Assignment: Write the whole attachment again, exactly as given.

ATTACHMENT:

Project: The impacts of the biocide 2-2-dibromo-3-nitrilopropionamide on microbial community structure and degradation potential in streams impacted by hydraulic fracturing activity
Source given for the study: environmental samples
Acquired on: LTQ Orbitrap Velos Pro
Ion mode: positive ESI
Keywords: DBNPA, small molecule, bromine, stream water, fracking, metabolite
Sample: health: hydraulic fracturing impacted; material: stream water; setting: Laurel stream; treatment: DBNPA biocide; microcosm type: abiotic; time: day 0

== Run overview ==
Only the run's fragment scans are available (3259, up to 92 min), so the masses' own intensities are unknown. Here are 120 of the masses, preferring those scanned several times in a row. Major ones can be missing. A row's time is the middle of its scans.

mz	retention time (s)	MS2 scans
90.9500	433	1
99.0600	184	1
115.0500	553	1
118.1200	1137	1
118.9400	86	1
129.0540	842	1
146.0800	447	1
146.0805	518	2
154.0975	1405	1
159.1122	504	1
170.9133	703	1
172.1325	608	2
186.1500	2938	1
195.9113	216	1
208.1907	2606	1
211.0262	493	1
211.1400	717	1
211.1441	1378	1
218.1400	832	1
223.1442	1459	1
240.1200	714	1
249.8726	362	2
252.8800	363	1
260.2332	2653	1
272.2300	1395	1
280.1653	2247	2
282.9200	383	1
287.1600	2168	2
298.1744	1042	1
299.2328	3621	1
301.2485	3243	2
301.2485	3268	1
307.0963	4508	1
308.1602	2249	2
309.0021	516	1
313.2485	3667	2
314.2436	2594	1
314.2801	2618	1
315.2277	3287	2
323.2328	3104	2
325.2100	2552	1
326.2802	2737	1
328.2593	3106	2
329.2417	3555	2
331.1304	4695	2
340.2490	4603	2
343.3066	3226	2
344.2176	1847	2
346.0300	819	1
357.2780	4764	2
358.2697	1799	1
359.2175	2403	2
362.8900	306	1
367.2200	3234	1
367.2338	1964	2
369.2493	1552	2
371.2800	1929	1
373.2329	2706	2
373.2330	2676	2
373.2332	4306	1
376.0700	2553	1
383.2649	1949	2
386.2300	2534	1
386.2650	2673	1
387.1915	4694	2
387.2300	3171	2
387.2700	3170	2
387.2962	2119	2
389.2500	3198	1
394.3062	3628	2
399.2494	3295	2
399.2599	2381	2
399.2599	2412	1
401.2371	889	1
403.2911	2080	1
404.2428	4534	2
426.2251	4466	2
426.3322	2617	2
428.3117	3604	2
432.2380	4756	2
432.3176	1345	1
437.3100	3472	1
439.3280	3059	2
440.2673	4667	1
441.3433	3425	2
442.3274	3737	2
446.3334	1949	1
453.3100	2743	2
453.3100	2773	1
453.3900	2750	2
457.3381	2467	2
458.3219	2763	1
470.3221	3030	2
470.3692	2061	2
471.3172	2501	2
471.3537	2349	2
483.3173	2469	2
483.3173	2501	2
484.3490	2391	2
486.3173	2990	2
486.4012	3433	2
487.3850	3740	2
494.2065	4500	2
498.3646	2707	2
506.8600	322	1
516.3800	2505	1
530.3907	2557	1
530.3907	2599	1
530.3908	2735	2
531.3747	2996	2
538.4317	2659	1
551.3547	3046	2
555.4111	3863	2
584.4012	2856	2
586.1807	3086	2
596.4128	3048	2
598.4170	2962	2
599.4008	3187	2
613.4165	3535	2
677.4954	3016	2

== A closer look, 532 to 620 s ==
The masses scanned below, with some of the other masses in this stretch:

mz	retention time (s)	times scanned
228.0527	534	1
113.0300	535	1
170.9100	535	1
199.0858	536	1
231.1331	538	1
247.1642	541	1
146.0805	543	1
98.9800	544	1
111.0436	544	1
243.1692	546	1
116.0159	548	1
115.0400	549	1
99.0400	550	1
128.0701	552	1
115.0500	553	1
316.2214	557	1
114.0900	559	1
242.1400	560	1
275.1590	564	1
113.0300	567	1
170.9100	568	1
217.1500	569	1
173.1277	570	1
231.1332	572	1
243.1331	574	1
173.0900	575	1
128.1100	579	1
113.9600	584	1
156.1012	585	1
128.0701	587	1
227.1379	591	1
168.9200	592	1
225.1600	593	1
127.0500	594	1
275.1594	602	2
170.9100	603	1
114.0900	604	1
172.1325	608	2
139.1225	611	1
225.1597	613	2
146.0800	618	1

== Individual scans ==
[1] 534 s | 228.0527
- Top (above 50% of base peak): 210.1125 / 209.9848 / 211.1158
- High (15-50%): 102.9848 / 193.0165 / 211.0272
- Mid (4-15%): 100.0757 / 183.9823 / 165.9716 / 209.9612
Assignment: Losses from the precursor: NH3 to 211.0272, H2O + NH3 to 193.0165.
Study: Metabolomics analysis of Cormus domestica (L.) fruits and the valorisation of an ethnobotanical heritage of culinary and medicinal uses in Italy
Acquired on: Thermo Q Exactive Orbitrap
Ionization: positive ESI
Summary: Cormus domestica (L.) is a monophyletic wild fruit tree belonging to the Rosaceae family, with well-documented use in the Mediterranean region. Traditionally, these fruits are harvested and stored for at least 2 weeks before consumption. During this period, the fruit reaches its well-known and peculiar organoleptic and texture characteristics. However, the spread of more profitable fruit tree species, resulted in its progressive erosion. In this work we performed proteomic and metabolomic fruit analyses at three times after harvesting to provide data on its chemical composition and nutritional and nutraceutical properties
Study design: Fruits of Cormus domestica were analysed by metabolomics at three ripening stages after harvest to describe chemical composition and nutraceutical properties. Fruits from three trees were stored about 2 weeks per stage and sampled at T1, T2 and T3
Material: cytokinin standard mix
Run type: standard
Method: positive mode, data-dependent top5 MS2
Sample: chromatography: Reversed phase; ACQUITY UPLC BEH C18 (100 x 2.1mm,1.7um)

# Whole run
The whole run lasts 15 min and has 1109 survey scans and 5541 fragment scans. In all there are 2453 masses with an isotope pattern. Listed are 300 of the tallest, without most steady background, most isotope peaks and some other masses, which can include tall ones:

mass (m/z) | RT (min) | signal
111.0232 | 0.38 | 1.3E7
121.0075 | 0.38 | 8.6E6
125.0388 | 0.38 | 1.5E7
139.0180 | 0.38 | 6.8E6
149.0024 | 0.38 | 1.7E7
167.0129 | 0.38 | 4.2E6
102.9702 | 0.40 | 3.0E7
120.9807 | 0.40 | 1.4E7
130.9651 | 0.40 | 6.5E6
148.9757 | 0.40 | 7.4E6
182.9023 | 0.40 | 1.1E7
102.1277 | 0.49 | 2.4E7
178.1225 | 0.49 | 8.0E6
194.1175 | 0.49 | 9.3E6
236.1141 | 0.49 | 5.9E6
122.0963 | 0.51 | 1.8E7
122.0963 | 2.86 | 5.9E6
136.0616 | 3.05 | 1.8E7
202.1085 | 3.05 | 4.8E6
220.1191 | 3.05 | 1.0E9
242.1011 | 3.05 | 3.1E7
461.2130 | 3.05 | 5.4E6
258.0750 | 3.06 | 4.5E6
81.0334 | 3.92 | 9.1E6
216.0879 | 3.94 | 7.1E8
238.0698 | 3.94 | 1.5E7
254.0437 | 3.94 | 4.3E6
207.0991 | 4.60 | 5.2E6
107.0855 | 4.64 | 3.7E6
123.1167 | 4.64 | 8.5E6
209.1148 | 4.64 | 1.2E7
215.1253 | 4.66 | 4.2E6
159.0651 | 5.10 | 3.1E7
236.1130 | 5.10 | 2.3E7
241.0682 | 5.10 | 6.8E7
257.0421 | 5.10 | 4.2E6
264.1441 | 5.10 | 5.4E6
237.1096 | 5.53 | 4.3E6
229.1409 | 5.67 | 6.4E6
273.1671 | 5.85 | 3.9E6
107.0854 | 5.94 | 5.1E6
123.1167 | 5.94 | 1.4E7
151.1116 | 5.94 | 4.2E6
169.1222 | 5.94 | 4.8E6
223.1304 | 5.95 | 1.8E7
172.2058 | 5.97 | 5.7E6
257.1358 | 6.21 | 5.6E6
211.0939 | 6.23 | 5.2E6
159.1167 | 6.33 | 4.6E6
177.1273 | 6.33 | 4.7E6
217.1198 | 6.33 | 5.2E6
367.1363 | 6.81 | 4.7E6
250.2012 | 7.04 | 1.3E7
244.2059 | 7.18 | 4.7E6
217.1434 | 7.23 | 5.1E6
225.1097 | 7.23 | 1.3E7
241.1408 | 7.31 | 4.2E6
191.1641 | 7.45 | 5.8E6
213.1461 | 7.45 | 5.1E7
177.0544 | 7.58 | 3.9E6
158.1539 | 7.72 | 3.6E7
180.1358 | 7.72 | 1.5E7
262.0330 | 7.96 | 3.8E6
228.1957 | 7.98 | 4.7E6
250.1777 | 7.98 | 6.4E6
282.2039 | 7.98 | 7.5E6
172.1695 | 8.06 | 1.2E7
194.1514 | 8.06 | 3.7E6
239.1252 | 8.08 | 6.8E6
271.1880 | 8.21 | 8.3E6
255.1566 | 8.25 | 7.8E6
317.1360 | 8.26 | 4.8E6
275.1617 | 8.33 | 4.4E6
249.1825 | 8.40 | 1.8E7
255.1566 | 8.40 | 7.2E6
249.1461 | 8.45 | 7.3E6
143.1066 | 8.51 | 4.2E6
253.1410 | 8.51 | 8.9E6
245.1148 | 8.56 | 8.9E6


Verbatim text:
Project: The impacts of the biocide 2-2-dibromo-3-nitrilopropionamide on microbial community structure and degradation potential in streams impacted by hydraulic fracturing activity
Source given for the study: environmental samples
Acquired on: LTQ Orbitrap Velos Pro
Ion mode: positive ESI
Keywords: DBNPA, small molecule, bromine, stream water, fracking, metabolite
Sample: health: hydraulic fracturing impacted; material: stream water; setting: Laurel stream; treatment: DBNPA biocide; microcosm type: abiotic; time: day 0

== Run overview ==
Only the run's fragment scans are available (3259, up to 92 min), so the masses' own intensities are unknown. Here are 120 of the masses, preferring those scanned several times in a row. Major ones can be missing. A row's time is the middle of its scans.

mz	retention time (s)	MS2 scans
90.9500	433	1
99.0600	184	1
115.0500	553	1
118.1200	1137	1
118.9400	86	1
129.0540	842	1
146.0800	447	1
146.0805	518	2
154.0975	1405	1
159.1122	504	1
170.9133	703	1
172.1325	608	2
186.1500	2938	1
195.9113	216	1
208.1907	2606	1
211.0262	493	1
211.1400	717	1
211.1441	1378	1
218.1400	832	1
223.1442	1459	1
240.1200	714	1
249.8726	362	2
252.8800	363	1
260.2332	2653	1
272.2300	1395	1
280.1653	2247	2
282.9200	383	1
287.1600	2168	2
298.1744	1042	1
299.2328	3621	1
301.2485	3243	2
301.2485	3268	1
307.0963	4508	1
308.1602	2249	2
309.0021	516	1
313.2485	3667	2
314.2436	2594	1
314.2801	2618	1
315.2277	3287	2
323.2328	3104	2
325.2100	2552	1
326.2802	2737	1
328.2593	3106	2
329.2417	3555	2
331.1304	4695	2
340.2490	4603	2
343.3066	3226	2
344.2176	1847	2
346.0300	819	1
357.2780	4764	2
358.2697	1799	1
359.2175	2403	2
362.8900	306	1
367.2200	3234	1
367.2338	1964	2
369.2493	1552	2
371.2800	1929	1
373.2329	2706	2
373.2330	2676	2
373.2332	4306	1
376.0700	2553	1
383.2649	1949	2
386.2300	2534	1
386.2650	2673	1
387.1915	4694	2
387.2300	3171	2
387.2700	3170	2
387.2962	2119	2
389.2500	3198	1
394.3062	3628	2
399.2494	3295	2
399.2599	2381	2
399.2599	2412	1
401.2371	889	1
403.2911	2080	1
404.2428	4534	2
426.2251	4466	2
426.3322	2617	2
428.3117	3604	2
432.2380	4756	2
432.3176	1345	1
437.3100	3472	1
439.3280	3059	2
440.2673	4667	1
441.3433	3425	2
442.3274	3737	2
446.3334	1949	1
453.3100	2743	2
453.3100	2773	1
453.3900	2750	2
457.3381	2467	2
458.3219	2763	1
470.3221	3030	2
470.3692	2061	2
471.3172	2501	2
471.3537	2349	2
483.3173	2469	2
483.3173	2501	2
484.3490	2391	2
486.3173	2990	2
486.4012	3433	2
487.3850	3740	2
494.2065	4500	2
498.3646	2707	2
506.8600	322	1
516.3800	2505	1
530.3907	2557	1
530.3907	2599	1
530.3908	2735	2
531.3747	2996	2
538.4317	2659	1
551.3547	3046	2
555.4111	3863	2
584.4012	2856	2
586.1807	3086	2
596.4128	3048	2
598.4170	2962	2
599.4008	3187	2
613.4165	3535	2
677.4954	3016	2

== A closer look, 532 to 620 s ==
The masses scanned below, with some of the other masses in this stretch:

mz	retention time (s)	times scanned
228.0527	534	1
113.0300	535	1
170.9100	535	1
199.0858	536	1
231.1331	538	1
247.1642	541	1
146.0805	543	1
98.9800	544	1
111.0436	544	1
243.1692	546	1
116.0159	548	1
115.0400	549	1
99.0400	550	1
128.0701	552	1
115.0500	553	1
316.2214	557	1
114.0900	559	1
242.1400	560	1
275.1590	564	1
113.0300	567	1
170.9100	568	1
217.1500	569	1
173.1277	570	1
231.1332	572	1
243.1331	574	1
173.0900	575	1
128.1100	579	1
113.9600	584	1
156.1012	585	1
128.0701	587	1
227.1379	591	1
168.9200	592	1
225.1600	593	1
127.0500	594	1
275.1594	602	2
170.9100	603	1
114.0900	604	1
172.1325	608	2
139.1225	611	1
225.1597	613	2
146.0800	618	1

== Individual scans ==
[1] 534 s | 228.0527
- Top (above 50% of base peak): 210.1125 / 209.9848 / 211.1158
- High (15-50%): 102.9848 / 193.0165 / 211.0272
- Mid (4-15%): 100.0757 / 183.9823 / 165.9716 / 209.9612
Assignment: Losses from the precursor: NH3 to 211.0272, H2O + NH3 to 193.0165.
Study: Metabolomics analysis of Cormus domestica (L.) fruits and the valorisation of an ethnobotanical heritage of culinary and medicinal uses in Italy
Acquired on: Thermo Q Exactive Orbitrap
Ionization: positive ESI
Summary: Cormus domestica (L.) is a monophyletic wild fruit tree belonging to the Rosaceae family, with well-documented use in the Mediterranean region. Traditionally, these fruits are harvested and stored for at least 2 weeks before consumption. During this period, the fruit reaches its well-known and peculiar organoleptic and texture characteristics. However, the spread of more profitable fruit tree species, resulted in its progressive erosion. In this work we performed proteomic and metabolomic fruit analyses at three times after harvesting to provide data on its chemical composition and nutritional and nutraceutical properties
Study design: Fruits of Cormus domestica were analysed by metabolomics at three ripening stages after harvest to describe chemical composition and nutraceutical properties. Fruits from three trees were stored about 2 weeks per stage and sampled at T1, T2 and T3
Material: cytokinin standard mix
Run type: standard
Method: positive mode, data-dependent top5 MS2
Sample: chromatography: Reversed phase; ACQUITY UPLC BEH C18 (100 x 2.1mm,1.7um)

# Whole run
The whole run lasts 15 min and has 1109 survey scans and 5541 fragment scans. In all there are 2453 masses with an isotope pattern. Listed are 300 of the tallest, without most steady background, most isotope peaks and some other masses, which can include tall ones:

mass (m/z) | RT (min) | signal
111.0232 | 0.38 | 1.3E7
121.0075 | 0.38 | 8.6E6
125.0388 | 0.38 | 1.5E7
139.0180 | 0.38 | 6.8E6
149.0024 | 0.38 | 1.7E7
167.0129 | 0.38 | 4.2E6
102.9702 | 0.40 | 3.0E7
120.9807 | 0.40 | 1.4E7
130.9651 | 0.40 | 6.5E6
148.9757 | 0.40 | 7.4E6
182.9023 | 0.40 | 1.1E7
102.1277 | 0.49 | 2.4E7
178.1225 | 0.49 | 8.0E6
194.1175 | 0.49 | 9.3E6
236.1141 | 0.49 | 5.9E6
122.0963 | 0.51 | 1.8E7
122.0963 | 2.86 | 5.9E6
136.0616 | 3.05 | 1.8E7
202.1085 | 3.05 | 4.8E6
220.1191 | 3.05 | 1.0E9
242.1011 | 3.05 | 3.1E7
461.2130 | 3.05 | 5.4E6
258.0750 | 3.06 | 4.5E6
81.0334 | 3.92 | 9.1E6
216.0879 | 3.94 | 7.1E8
238.0698 | 3.94 | 1.5E7
254.0437 | 3.94 | 4.3E6
207.0991 | 4.60 | 5.2E6
107.0855 | 4.64 | 3.7E6
123.1167 | 4.64 | 8.5E6
209.1148 | 4.64 | 1.2E7
215.1253 | 4.66 | 4.2E6
159.0651 | 5.10 | 3.1E7
236.1130 | 5.10 | 2.3E7
241.0682 | 5.10 | 6.8E7
257.0421 | 5.10 | 4.2E6
264.1441 | 5.10 | 5.4E6
237.1096 | 5.53 | 4.3E6
229.1409 | 5.67 | 6.4E6
273.1671 | 5.85 | 3.9E6
107.0854 | 5.94 | 5.1E6
123.1167 | 5.94 | 1.4E7
151.1116 | 5.94 | 4.2E6
169.1222 | 5.94 | 4.8E6
223.1304 | 5.95 | 1.8E7
172.2058 | 5.97 | 5.7E6
257.1358 | 6.21 | 5.6E6
211.0939 | 6.23 | 5.2E6
159.1167 | 6.33 | 4.6E6
177.1273 | 6.33 | 4.7E6
217.1198 | 6.33 | 5.2E6
367.1363 | 6.81 | 4.7E6
250.2012 | 7.04 | 1.3E7
244.2059 | 7.18 | 4.7E6
217.1434 | 7.23 | 5.1E6
225.1097 | 7.23 | 1.3E7
241.1408 | 7.31 | 4.2E6
191.1641 | 7.45 | 5.8E6
213.1461 | 7.45 | 5.1E7
177.0544 | 7.58 | 3.9E6
158.1539 | 7.72 | 3.6E7
180.1358 | 7.72 | 1.5E7
262.0330 | 7.96 | 3.8E6
228.1957 | 7.98 | 4.7E6
250.1777 | 7.98 | 6.4E6
282.2039 | 7.98 | 7.5E6
172.1695 | 8.06 | 1.2E7
194.1514 | 8.06 | 3.7E6
239.1252 | 8.08 | 6.8E6
271.1880 | 8.21 | 8.3E6
255.1566 | 8.25 | 7.8E6
317.1360 | 8.26 | 4.8E6
275.1617 | 8.33 | 4.4E6
249.1825 | 8.40 | 1.8E7
255.1566 | 8.40 | 7.2E6
249.1461 | 8.45 | 7.3E6
143.1066 | 8.51 | 4.2E6
253.1410 | 8.51 | 8.9E6
245.1148 | 8.56 | 8.9E6